A (very) brief introduction to multivoxel analysis “stuff”. Jo Etzel, Social Brain Lab firstname.lastname@example.org. Mass univariate (spm) Test every voxel separately Fit a linear model to each voxel Look for brain structures where the blobs occur Obtain a p -value for each voxel
A (very) brief introduction to multivoxel analysis “stuff”
Jo Etzel, Social Brain Lab
Mass univariate (spm)
Test every voxel separately
Fit a linear model to each voxel
Look for brain structures where the blobs occur
Obtain a p-value for each voxel
Use parametric (or permutation) statistics to evaluate significance
Test groups of voxels (ROIs) at once
Use machine learning algorithms
Structures first (no blobs)
Obtain a classification accuracy for each ROI
Evaluate significance of accuracy by permutation testing and perhaps subsetting (parametric statistics also possible)
listening to hand action sounds
listening to mouth action sounds
Is the brain activity in this ROI different while listening to hand and mouth action sounds?
Can the activity in the right premotor cortex classify the volumes into hand and mouth action sounds?
- or -
temporal compression; extract GLM parameter estimates
for each ROI in each volume (or summary volume)
2nd test: mouth vs. hand?
1st train: mouth vs. hand?
accuracy (from test set)
* P < 0. 0042, permutation test
(Bonferroni correction) of 0.05 for
So, have which ROIs allowed significant classification accuracy for separating mouth and hand action sounds: preML, preMR, M1L, S2R, audL, audR.
null hypothesis is arbitrary labeling
If labeling is arbitrary (random), then there is no relationship between the labels and the activity, so classification should not be possible.
real data classified about the same as arbitrary data: no evidence for a relationship between the labels and the activity: not significant.
real data is classified better than the arbitrary data: it is “unusual:” significant.
classify the real data
make many randomized-label data sets (arbitrary or “fake” data).
classify each fake data set in the same way as the real data
proportion of fake data sets classified better than the real data is the p-value
1. Analyze the real data (get accuracy).
M1 L = 0.6000
2. Make lots of permuted-label data sets (all if possible, at least 1,000).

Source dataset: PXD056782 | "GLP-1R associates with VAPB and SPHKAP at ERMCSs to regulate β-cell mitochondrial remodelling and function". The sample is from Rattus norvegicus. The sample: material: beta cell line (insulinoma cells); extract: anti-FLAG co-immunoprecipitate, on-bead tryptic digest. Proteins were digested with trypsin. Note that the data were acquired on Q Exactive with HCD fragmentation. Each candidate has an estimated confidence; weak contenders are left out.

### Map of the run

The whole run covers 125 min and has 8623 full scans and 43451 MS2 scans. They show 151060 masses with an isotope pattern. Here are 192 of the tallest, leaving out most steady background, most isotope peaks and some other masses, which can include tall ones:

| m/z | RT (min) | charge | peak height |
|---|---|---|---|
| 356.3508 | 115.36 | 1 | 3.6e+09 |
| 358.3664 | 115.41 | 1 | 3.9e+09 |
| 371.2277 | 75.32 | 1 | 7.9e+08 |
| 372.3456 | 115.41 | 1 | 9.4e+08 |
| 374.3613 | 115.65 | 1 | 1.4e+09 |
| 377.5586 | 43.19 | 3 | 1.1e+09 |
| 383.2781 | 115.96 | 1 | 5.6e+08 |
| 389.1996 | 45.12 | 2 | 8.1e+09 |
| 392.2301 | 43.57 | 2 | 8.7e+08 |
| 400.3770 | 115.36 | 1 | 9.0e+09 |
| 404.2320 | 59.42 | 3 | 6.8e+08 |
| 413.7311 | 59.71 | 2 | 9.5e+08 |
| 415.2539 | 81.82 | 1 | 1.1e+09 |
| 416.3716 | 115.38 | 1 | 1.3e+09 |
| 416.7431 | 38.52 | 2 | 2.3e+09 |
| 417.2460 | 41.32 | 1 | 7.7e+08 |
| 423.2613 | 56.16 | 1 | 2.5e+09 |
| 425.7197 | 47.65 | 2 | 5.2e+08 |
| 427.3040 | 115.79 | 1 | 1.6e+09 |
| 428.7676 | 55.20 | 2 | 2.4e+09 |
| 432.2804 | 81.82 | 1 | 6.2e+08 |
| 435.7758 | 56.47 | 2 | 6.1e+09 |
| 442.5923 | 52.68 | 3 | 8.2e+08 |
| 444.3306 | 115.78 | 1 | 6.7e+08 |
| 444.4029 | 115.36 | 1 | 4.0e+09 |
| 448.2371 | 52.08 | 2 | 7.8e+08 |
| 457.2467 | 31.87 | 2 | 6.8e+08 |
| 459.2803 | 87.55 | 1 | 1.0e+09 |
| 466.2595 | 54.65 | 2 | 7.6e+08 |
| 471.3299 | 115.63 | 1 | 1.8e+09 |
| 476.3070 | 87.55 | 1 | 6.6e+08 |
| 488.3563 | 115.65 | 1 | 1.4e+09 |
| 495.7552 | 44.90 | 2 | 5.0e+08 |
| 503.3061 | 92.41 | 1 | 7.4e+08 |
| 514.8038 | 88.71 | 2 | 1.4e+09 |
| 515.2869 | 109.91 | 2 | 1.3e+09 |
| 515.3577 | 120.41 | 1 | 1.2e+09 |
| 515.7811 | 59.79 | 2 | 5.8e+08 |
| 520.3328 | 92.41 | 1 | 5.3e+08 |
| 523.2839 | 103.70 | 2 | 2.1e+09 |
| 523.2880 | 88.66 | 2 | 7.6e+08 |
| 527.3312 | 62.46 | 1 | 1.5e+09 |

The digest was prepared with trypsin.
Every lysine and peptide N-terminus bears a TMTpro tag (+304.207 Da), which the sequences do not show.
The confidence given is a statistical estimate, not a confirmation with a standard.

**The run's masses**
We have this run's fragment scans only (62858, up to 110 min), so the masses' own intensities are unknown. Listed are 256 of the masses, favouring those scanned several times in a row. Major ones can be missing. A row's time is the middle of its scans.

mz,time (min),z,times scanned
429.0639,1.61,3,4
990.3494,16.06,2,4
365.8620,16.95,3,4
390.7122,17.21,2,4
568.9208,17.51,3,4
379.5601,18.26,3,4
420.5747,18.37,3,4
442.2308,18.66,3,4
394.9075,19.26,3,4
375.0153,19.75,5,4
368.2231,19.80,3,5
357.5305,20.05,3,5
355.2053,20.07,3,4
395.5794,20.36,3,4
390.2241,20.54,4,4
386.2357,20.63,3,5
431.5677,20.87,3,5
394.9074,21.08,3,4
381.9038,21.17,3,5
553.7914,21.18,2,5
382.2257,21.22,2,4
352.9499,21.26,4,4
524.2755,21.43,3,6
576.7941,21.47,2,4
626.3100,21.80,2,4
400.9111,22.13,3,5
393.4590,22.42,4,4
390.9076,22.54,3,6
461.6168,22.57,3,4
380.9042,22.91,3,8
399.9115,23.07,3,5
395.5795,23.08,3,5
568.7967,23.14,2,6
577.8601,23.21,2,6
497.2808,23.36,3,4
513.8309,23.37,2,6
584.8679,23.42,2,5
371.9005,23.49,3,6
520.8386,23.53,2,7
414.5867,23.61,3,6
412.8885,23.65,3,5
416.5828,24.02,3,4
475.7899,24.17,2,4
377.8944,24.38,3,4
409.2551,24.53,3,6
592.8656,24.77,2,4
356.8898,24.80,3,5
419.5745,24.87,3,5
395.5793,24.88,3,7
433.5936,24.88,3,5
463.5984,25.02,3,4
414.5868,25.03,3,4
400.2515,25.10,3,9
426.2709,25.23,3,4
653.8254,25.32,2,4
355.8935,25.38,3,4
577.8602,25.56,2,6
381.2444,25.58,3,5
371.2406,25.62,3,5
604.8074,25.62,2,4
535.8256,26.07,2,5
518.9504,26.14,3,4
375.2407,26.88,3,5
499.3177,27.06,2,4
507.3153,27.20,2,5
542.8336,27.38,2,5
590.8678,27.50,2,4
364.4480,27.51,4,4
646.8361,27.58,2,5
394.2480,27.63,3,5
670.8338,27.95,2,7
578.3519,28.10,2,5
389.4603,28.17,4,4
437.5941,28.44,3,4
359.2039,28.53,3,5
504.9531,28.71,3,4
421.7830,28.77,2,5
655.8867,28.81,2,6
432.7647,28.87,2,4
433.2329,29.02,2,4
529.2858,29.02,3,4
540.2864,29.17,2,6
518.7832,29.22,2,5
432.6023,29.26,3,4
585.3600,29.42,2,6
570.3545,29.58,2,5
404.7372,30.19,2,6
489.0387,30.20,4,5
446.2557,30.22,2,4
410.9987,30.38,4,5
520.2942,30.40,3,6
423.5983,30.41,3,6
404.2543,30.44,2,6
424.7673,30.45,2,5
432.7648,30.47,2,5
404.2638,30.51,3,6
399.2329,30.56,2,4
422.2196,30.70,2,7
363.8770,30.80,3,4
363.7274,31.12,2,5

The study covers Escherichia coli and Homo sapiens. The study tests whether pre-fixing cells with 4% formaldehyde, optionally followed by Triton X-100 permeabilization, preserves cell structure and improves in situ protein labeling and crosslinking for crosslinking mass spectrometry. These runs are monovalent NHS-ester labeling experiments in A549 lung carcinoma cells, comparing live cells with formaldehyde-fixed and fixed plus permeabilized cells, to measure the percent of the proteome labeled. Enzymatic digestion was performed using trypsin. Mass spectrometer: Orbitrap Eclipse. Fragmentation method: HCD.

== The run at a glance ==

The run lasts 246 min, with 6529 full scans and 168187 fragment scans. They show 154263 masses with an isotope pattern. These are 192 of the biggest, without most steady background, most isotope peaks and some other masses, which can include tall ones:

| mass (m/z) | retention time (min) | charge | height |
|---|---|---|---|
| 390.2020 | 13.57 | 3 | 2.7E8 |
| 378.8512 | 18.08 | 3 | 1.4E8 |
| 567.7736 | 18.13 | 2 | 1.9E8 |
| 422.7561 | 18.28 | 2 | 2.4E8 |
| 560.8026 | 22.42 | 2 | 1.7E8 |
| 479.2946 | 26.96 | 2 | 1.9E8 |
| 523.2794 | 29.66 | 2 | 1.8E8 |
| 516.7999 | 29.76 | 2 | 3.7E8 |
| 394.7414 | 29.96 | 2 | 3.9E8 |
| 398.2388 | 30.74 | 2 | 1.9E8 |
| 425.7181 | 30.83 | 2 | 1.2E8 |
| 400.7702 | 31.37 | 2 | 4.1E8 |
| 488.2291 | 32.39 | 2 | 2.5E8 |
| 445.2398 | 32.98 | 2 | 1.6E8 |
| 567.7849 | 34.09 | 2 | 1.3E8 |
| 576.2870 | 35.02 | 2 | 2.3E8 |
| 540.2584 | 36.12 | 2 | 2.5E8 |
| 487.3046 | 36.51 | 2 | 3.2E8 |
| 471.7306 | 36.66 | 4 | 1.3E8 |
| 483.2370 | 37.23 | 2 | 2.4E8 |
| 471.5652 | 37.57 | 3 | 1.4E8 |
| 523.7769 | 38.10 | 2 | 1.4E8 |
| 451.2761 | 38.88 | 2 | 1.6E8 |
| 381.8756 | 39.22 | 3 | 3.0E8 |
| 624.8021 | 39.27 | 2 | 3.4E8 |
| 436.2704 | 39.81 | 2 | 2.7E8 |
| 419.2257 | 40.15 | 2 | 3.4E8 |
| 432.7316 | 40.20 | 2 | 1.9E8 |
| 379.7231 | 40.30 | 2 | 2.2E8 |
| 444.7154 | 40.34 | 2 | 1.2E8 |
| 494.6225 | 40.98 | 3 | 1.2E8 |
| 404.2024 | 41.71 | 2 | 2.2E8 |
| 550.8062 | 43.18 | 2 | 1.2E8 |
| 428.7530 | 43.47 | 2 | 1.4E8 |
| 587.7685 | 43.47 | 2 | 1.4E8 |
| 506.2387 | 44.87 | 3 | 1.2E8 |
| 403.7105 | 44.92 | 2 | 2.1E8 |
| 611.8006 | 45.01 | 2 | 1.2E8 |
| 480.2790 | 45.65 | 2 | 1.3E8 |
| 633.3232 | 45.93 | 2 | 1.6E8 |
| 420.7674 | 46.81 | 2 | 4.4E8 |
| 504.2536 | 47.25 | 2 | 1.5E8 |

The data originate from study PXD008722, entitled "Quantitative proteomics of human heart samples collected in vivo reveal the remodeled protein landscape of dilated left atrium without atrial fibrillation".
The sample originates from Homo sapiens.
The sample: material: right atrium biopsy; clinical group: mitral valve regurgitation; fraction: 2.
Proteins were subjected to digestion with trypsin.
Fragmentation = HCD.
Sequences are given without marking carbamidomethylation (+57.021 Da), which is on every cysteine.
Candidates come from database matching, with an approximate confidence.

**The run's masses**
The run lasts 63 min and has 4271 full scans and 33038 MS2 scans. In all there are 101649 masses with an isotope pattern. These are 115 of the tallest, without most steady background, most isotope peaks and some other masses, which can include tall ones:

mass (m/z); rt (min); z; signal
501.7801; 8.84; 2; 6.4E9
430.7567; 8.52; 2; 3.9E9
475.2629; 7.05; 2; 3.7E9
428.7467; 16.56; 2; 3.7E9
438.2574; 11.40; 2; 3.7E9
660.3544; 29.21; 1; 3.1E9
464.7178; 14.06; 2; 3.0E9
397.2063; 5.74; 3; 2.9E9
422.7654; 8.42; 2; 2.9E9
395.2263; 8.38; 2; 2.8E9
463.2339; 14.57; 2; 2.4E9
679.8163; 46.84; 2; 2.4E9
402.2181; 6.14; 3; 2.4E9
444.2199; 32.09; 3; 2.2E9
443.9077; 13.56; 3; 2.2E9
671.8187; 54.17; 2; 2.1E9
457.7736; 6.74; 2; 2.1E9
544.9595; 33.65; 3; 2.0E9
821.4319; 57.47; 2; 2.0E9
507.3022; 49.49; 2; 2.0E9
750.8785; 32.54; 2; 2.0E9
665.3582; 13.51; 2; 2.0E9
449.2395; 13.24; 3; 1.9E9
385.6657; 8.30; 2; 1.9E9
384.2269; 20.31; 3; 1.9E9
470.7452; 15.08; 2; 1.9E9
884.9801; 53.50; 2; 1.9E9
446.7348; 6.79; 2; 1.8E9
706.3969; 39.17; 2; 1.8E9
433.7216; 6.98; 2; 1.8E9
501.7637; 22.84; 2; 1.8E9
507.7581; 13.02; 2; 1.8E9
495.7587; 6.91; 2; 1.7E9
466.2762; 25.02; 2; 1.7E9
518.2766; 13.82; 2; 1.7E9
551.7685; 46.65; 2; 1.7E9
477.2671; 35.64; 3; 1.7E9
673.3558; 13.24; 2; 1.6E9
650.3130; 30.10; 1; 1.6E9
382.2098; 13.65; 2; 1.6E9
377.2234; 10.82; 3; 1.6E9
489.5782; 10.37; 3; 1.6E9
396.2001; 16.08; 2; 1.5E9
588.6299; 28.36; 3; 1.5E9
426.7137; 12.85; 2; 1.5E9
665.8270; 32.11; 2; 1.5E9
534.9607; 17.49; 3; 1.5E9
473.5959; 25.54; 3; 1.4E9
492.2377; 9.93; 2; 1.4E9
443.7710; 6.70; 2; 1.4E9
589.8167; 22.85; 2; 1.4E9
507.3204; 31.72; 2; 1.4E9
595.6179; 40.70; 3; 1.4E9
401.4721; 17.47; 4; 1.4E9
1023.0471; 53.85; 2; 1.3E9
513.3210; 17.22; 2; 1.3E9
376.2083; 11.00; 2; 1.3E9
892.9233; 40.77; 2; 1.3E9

3. Analyze the fake data sets (get accuracies).
0.4944 0.510 0.499 0.5211 0.480 0.5002 0.498 0.519 0.5720 0.4789 …
4. Count how many of the fake data sets were classified more accurately than the real data.
Of 1000 fake data sets, none had accuracy higher than 0.60.
5. Divide and get the p-value.
(50/1001 = 0.0499)
1/1001 = 0.000999, so
M1 L p = 0.001
Permutation test results, showing true results with uncorrected p-value cutoff lines. True mean accuracy lines that fall above the range of the permuted lines are highly significant (p= 0.002).
Random Forests (RFs)
first fMRI use, I think
algorithm makes 10,000 CARTs, all try to classify, majority vote final class
algorithm makes random variable selections for the “forest” of “trees”
support vector machines (svms)
previously used with fMRI data
algorithm converts data to a higher dimension to try to find a linear separating line (hyperplane) between the classes.
Linear discriminant analysis
Gaussian Naïve Bayes
Hidden Markov Models
Partial Least Squares
For more info/review:
Mitchell, Machine Learning, 2004, 145-175;
O’toole, Journal of Cognitive Neuroscience, 2007, 1735-1753.
Other classification-type algorithms
volumes when recalling
volumes when learning items in each category
“For each brain scan, the classifier produced an estimate of the match between the current testing pattern and each of the three study contexts.”
“However, follow-up analyses indicated that voxels outside of peak category-selective areas are also important for establishing this result.”
The permutation and t-test p-values are very highly correlated, though not always identical.
Calculated correlation line in solid, perfect in dotted.